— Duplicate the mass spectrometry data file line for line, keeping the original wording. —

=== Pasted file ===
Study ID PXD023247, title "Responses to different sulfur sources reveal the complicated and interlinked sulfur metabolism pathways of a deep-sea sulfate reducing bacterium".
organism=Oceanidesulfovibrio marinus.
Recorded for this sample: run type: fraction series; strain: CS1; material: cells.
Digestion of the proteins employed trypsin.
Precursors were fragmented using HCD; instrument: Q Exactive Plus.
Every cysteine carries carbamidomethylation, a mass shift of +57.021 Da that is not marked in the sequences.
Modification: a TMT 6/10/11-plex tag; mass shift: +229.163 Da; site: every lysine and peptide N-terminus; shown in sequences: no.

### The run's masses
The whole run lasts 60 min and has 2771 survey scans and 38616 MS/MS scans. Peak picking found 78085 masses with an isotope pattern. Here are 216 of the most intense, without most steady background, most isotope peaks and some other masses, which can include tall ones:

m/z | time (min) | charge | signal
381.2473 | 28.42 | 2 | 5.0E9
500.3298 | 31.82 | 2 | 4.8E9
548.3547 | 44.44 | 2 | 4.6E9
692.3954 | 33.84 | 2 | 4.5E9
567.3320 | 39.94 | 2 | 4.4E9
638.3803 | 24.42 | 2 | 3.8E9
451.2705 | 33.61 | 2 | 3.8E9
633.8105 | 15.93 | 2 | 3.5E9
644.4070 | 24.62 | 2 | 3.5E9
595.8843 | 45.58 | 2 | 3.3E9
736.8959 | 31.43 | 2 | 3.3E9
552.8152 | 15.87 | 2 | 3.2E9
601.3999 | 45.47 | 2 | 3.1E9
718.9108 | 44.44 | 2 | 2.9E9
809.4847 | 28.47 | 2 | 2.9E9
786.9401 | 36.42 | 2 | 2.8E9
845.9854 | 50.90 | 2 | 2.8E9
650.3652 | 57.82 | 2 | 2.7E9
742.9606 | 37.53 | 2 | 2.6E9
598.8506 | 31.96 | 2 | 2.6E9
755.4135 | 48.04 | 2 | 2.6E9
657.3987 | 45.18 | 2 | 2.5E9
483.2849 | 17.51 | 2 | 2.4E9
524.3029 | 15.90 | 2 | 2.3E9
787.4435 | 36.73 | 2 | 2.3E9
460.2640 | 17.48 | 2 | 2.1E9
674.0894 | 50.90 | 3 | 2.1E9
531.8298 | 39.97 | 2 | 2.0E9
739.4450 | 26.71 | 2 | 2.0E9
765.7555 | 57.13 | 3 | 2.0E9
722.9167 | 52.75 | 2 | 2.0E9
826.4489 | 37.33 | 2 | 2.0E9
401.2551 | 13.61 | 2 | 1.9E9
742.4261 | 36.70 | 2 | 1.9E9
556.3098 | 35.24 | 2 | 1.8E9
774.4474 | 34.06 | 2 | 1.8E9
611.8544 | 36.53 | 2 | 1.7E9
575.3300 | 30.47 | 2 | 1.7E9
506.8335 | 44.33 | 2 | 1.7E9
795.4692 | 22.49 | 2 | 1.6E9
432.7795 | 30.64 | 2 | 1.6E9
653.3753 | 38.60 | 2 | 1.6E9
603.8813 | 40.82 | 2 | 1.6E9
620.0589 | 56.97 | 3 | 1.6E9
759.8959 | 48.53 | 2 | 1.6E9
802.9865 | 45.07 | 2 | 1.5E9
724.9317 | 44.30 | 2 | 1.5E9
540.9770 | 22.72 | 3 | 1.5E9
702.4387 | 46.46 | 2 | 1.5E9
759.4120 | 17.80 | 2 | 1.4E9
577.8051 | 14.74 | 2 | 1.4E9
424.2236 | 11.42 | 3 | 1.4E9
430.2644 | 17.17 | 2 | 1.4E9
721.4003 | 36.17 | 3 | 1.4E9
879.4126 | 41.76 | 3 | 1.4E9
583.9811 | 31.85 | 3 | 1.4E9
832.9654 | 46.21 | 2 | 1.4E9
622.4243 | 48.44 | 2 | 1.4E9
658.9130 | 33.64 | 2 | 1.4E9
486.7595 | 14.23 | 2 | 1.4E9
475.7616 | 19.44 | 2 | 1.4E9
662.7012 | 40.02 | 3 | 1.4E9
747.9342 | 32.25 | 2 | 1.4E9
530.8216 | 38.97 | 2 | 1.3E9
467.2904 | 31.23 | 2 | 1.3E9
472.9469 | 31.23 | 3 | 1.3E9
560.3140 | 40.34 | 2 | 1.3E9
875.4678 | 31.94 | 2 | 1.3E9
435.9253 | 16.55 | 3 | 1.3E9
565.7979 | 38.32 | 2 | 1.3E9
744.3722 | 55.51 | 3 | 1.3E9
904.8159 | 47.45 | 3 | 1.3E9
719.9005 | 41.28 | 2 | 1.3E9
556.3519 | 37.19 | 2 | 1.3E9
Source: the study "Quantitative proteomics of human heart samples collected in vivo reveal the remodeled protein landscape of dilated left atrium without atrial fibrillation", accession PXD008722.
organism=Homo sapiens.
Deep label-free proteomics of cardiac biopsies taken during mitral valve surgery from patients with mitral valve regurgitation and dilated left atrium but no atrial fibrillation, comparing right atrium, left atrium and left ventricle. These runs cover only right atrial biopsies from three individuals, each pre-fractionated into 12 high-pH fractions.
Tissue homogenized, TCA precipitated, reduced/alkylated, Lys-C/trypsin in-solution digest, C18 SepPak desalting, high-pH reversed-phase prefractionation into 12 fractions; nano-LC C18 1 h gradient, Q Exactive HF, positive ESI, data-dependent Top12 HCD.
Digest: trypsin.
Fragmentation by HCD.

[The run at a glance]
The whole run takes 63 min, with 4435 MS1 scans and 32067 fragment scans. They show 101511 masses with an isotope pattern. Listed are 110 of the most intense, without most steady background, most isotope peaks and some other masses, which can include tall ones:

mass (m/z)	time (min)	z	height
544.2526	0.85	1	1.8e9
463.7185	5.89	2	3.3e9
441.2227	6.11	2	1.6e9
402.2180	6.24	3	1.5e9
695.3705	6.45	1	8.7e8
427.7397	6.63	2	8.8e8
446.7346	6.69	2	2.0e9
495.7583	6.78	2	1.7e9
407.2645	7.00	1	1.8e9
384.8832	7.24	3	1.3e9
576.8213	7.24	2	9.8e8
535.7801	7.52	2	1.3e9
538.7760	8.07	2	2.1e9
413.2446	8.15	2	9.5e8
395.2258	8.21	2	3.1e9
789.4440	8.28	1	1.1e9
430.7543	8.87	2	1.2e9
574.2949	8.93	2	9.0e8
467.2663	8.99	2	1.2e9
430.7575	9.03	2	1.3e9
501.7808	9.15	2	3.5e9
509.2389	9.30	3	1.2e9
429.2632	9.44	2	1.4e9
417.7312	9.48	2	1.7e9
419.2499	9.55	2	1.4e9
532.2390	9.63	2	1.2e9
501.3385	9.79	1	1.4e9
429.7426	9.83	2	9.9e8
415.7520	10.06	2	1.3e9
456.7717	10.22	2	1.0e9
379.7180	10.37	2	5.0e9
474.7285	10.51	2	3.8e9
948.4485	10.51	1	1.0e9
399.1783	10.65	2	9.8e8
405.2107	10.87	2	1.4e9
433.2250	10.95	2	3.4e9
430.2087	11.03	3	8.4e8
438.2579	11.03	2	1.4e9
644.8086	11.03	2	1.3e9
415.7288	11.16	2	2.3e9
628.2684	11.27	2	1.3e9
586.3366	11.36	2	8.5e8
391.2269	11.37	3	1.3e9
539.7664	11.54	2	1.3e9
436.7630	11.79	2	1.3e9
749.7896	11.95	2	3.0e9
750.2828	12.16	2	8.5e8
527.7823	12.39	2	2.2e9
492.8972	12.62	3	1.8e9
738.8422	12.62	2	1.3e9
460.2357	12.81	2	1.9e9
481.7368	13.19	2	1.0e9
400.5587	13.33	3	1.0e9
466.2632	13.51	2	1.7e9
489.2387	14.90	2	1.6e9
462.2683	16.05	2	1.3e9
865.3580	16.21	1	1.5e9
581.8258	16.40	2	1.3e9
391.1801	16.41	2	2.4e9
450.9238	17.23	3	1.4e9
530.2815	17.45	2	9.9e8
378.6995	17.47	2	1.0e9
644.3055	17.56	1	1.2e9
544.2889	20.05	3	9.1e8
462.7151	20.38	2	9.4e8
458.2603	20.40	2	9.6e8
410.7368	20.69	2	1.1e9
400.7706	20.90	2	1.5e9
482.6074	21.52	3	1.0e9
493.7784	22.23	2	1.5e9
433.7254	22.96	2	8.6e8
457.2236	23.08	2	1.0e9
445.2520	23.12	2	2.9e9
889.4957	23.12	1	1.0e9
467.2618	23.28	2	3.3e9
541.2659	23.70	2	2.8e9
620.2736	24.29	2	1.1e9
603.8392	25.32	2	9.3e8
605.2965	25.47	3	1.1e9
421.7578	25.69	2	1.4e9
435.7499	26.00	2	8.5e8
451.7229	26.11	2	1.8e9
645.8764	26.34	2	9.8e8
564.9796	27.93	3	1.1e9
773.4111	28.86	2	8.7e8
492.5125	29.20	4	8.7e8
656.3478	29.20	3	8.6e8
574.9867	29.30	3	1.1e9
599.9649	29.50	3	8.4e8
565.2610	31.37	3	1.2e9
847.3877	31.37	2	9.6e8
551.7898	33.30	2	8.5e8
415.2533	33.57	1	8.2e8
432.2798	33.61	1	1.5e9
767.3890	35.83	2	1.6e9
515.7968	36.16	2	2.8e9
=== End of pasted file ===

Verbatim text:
Study ID PXD023247, title "Responses to different sulfur sources reveal the complicated and interlinked sulfur metabolism pathways of a deep-sea sulfate reducing bacterium".
organism=Oceanidesulfovibrio marinus.
Recorded for this sample: run type: fraction series; strain: CS1; material: cells.
Digestion of the proteins employed trypsin.
Precursors were fragmented using HCD; instrument: Q Exactive Plus.
Every cysteine carries carbamidomethylation, a mass shift of +57.021 Da that is not marked in the sequences.
Modification: a TMT 6/10/11-plex tag; mass shift: +229.163 Da; site: every lysine and peptide N-terminus; shown in sequences: no.

### The run's masses
The whole run lasts 60 min and has 2771 survey scans and 38616 MS/MS scans. Peak picking found 78085 masses with an isotope pattern. Here are 216 of the most intense, without most steady background, most isotope peaks and some other masses, which can include tall ones:

m/z | time (min) | charge | signal
381.2473 | 28.42 | 2 | 5.0E9
500.3298 | 31.82 | 2 | 4.8E9
548.3547 | 44.44 | 2 | 4.6E9
692.3954 | 33.84 | 2 | 4.5E9
567.3320 | 39.94 | 2 | 4.4E9
638.3803 | 24.42 | 2 | 3.8E9
451.2705 | 33.61 | 2 | 3.8E9
633.8105 | 15.93 | 2 | 3.5E9
644.4070 | 24.62 | 2 | 3.5E9
595.8843 | 45.58 | 2 | 3.3E9
736.8959 | 31.43 | 2 | 3.3E9
552.8152 | 15.87 | 2 | 3.2E9
601.3999 | 45.47 | 2 | 3.1E9
718.9108 | 44.44 | 2 | 2.9E9
809.4847 | 28.47 | 2 | 2.9E9
786.9401 | 36.42 | 2 | 2.8E9
845.9854 | 50.90 | 2 | 2.8E9
650.3652 | 57.82 | 2 | 2.7E9
742.9606 | 37.53 | 2 | 2.6E9
598.8506 | 31.96 | 2 | 2.6E9
755.4135 | 48.04 | 2 | 2.6E9
657.3987 | 45.18 | 2 | 2.5E9
483.2849 | 17.51 | 2 | 2.4E9
524.3029 | 15.90 | 2 | 2.3E9
787.4435 | 36.73 | 2 | 2.3E9
460.2640 | 17.48 | 2 | 2.1E9
674.0894 | 50.90 | 3 | 2.1E9
531.8298 | 39.97 | 2 | 2.0E9
739.4450 | 26.71 | 2 | 2.0E9
765.7555 | 57.13 | 3 | 2.0E9
722.9167 | 52.75 | 2 | 2.0E9
826.4489 | 37.33 | 2 | 2.0E9
401.2551 | 13.61 | 2 | 1.9E9
742.4261 | 36.70 | 2 | 1.9E9
556.3098 | 35.24 | 2 | 1.8E9
774.4474 | 34.06 | 2 | 1.8E9
611.8544 | 36.53 | 2 | 1.7E9
575.3300 | 30.47 | 2 | 1.7E9
506.8335 | 44.33 | 2 | 1.7E9
795.4692 | 22.49 | 2 | 1.6E9
432.7795 | 30.64 | 2 | 1.6E9
653.3753 | 38.60 | 2 | 1.6E9
603.8813 | 40.82 | 2 | 1.6E9
620.0589 | 56.97 | 3 | 1.6E9
759.8959 | 48.53 | 2 | 1.6E9
802.9865 | 45.07 | 2 | 1.5E9
724.9317 | 44.30 | 2 | 1.5E9
540.9770 | 22.72 | 3 | 1.5E9
702.4387 | 46.46 | 2 | 1.5E9
759.4120 | 17.80 | 2 | 1.4E9
577.8051 | 14.74 | 2 | 1.4E9
424.2236 | 11.42 | 3 | 1.4E9
430.2644 | 17.17 | 2 | 1.4E9
721.4003 | 36.17 | 3 | 1.4E9
879.4126 | 41.76 | 3 | 1.4E9
583.9811 | 31.85 | 3 | 1.4E9
832.9654 | 46.21 | 2 | 1.4E9
622.4243 | 48.44 | 2 | 1.4E9
658.9130 | 33.64 | 2 | 1.4E9
486.7595 | 14.23 | 2 | 1.4E9
475.7616 | 19.44 | 2 | 1.4E9
662.7012 | 40.02 | 3 | 1.4E9
747.9342 | 32.25 | 2 | 1.4E9
530.8216 | 38.97 | 2 | 1.3E9
467.2904 | 31.23 | 2 | 1.3E9
472.9469 | 31.23 | 3 | 1.3E9
560.3140 | 40.34 | 2 | 1.3E9
875.4678 | 31.94 | 2 | 1.3E9
435.9253 | 16.55 | 3 | 1.3E9
565.7979 | 38.32 | 2 | 1.3E9
744.3722 | 55.51 | 3 | 1.3E9
904.8159 | 47.45 | 3 | 1.3E9
719.9005 | 41.28 | 2 | 1.3E9
556.3519 | 37.19 | 2 | 1.3E9
Source: the study "Quantitative proteomics of human heart samples collected in vivo reveal the remodeled protein landscape of dilated left atrium without atrial fibrillation", accession PXD008722.
organism=Homo sapiens.
Deep label-free proteomics of cardiac biopsies taken during mitral valve surgery from patients with mitral valve regurgitation and dilated left atrium but no atrial fibrillation, comparing right atrium, left atrium and left ventricle. These runs cover only right atrial biopsies from three individuals, each pre-fractionated into 12 high-pH fractions.
Tissue homogenized, TCA precipitated, reduced/alkylated, Lys-C/trypsin in-solution digest, C18 SepPak desalting, high-pH reversed-phase prefractionation into 12 fractions; nano-LC C18 1 h gradient, Q Exactive HF, positive ESI, data-dependent Top12 HCD.
Digest: trypsin.
Fragmentation by HCD.

[The run at a glance]
The whole run takes 63 min, with 4435 MS1 scans and 32067 fragment scans. They show 101511 masses with an isotope pattern. Listed are 110 of the most intense, without most steady background, most isotope peaks and some other masses, which can include tall ones:

mass (m/z)	time (min)	z	height
544.2526	0.85	1	1.8e9
463.7185	5.89	2	3.3e9
441.2227	6.11	2	1.6e9
402.2180	6.24	3	1.5e9
695.3705	6.45	1	8.7e8
427.7397	6.63	2	8.8e8
446.7346	6.69	2	2.0e9
495.7583	6.78	2	1.7e9
407.2645	7.00	1	1.8e9
384.8832	7.24	3	1.3e9
576.8213	7.24	2	9.8e8
535.7801	7.52	2	1.3e9
538.7760	8.07	2	2.1e9
413.2446	8.15	2	9.5e8
395.2258	8.21	2	3.1e9
789.4440	8.28	1	1.1e9
430.7543	8.87	2	1.2e9
574.2949	8.93	2	9.0e8
467.2663	8.99	2	1.2e9
430.7575	9.03	2	1.3e9
501.7808	9.15	2	3.5e9
509.2389	9.30	3	1.2e9
429.2632	9.44	2	1.4e9
417.7312	9.48	2	1.7e9
419.2499	9.55	2	1.4e9
532.2390	9.63	2	1.2e9
501.3385	9.79	1	1.4e9
429.7426	9.83	2	9.9e8
415.7520	10.06	2	1.3e9
456.7717	10.22	2	1.0e9
379.7180	10.37	2	5.0e9
474.7285	10.51	2	3.8e9
948.4485	10.51	1	1.0e9
399.1783	10.65	2	9.8e8
405.2107	10.87	2	1.4e9
433.2250	10.95	2	3.4e9
430.2087	11.03	3	8.4e8
438.2579	11.03	2	1.4e9
644.8086	11.03	2	1.3e9
415.7288	11.16	2	2.3e9
628.2684	11.27	2	1.3e9
586.3366	11.36	2	8.5e8
391.2269	11.37	3	1.3e9
539.7664	11.54	2	1.3e9
436.7630	11.79	2	1.3e9
749.7896	11.95	2	3.0e9
750.2828	12.16	2	8.5e8
527.7823	12.39	2	2.2e9
492.8972	12.62	3	1.8e9
738.8422	12.62	2	1.3e9
460.2357	12.81	2	1.9e9
481.7368	13.19	2	1.0e9
400.5587	13.33	3	1.0e9
466.2632	13.51	2	1.7e9
489.2387	14.90	2	1.6e9
462.2683	16.05	2	1.3e9
865.3580	16.21	1	1.5e9
581.8258	16.40	2	1.3e9
391.1801	16.41	2	2.4e9
450.9238	17.23	3	1.4e9
530.2815	17.45	2	9.9e8
378.6995	17.47	2	1.0e9
644.3055	17.56	1	1.2e9
544.2889	20.05	3	9.1e8
462.7151	20.38	2	9.4e8
458.2603	20.40	2	9.6e8
410.7368	20.69	2	1.1e9
400.7706	20.90	2	1.5e9
482.6074	21.52	3	1.0e9
493.7784	22.23	2	1.5e9
433.7254	22.96	2	8.6e8
457.2236	23.08	2	1.0e9
445.2520	23.12	2	2.9e9
889.4957	23.12	1	1.0e9
467.2618	23.28	2	3.3e9
541.2659	23.70	2	2.8e9
620.2736	24.29	2	1.1e9
603.8392	25.32	2	9.3e8
605.2965	25.47	3	1.1e9
421.7578	25.69	2	1.4e9
435.7499	26.00	2	8.5e8
451.7229	26.11	2	1.8e9
645.8764	26.34	2	9.8e8
564.9796	27.93	3	1.1e9
773.4111	28.86	2	8.7e8
492.5125	29.20	4	8.7e8
656.3478	29.20	3	8.6e8
574.9867	29.30	3	1.1e9
599.9649	29.50	3	8.4e8
565.2610	31.37	3	1.2e9
847.3877	31.37	2	9.6e8
551.7898	33.30	2	8.5e8
415.2533	33.57	1	8.2e8
432.2798	33.61	1	1.5e9
767.3890	35.83	2	1.6e9
515.7968	36.16	2	2.8e9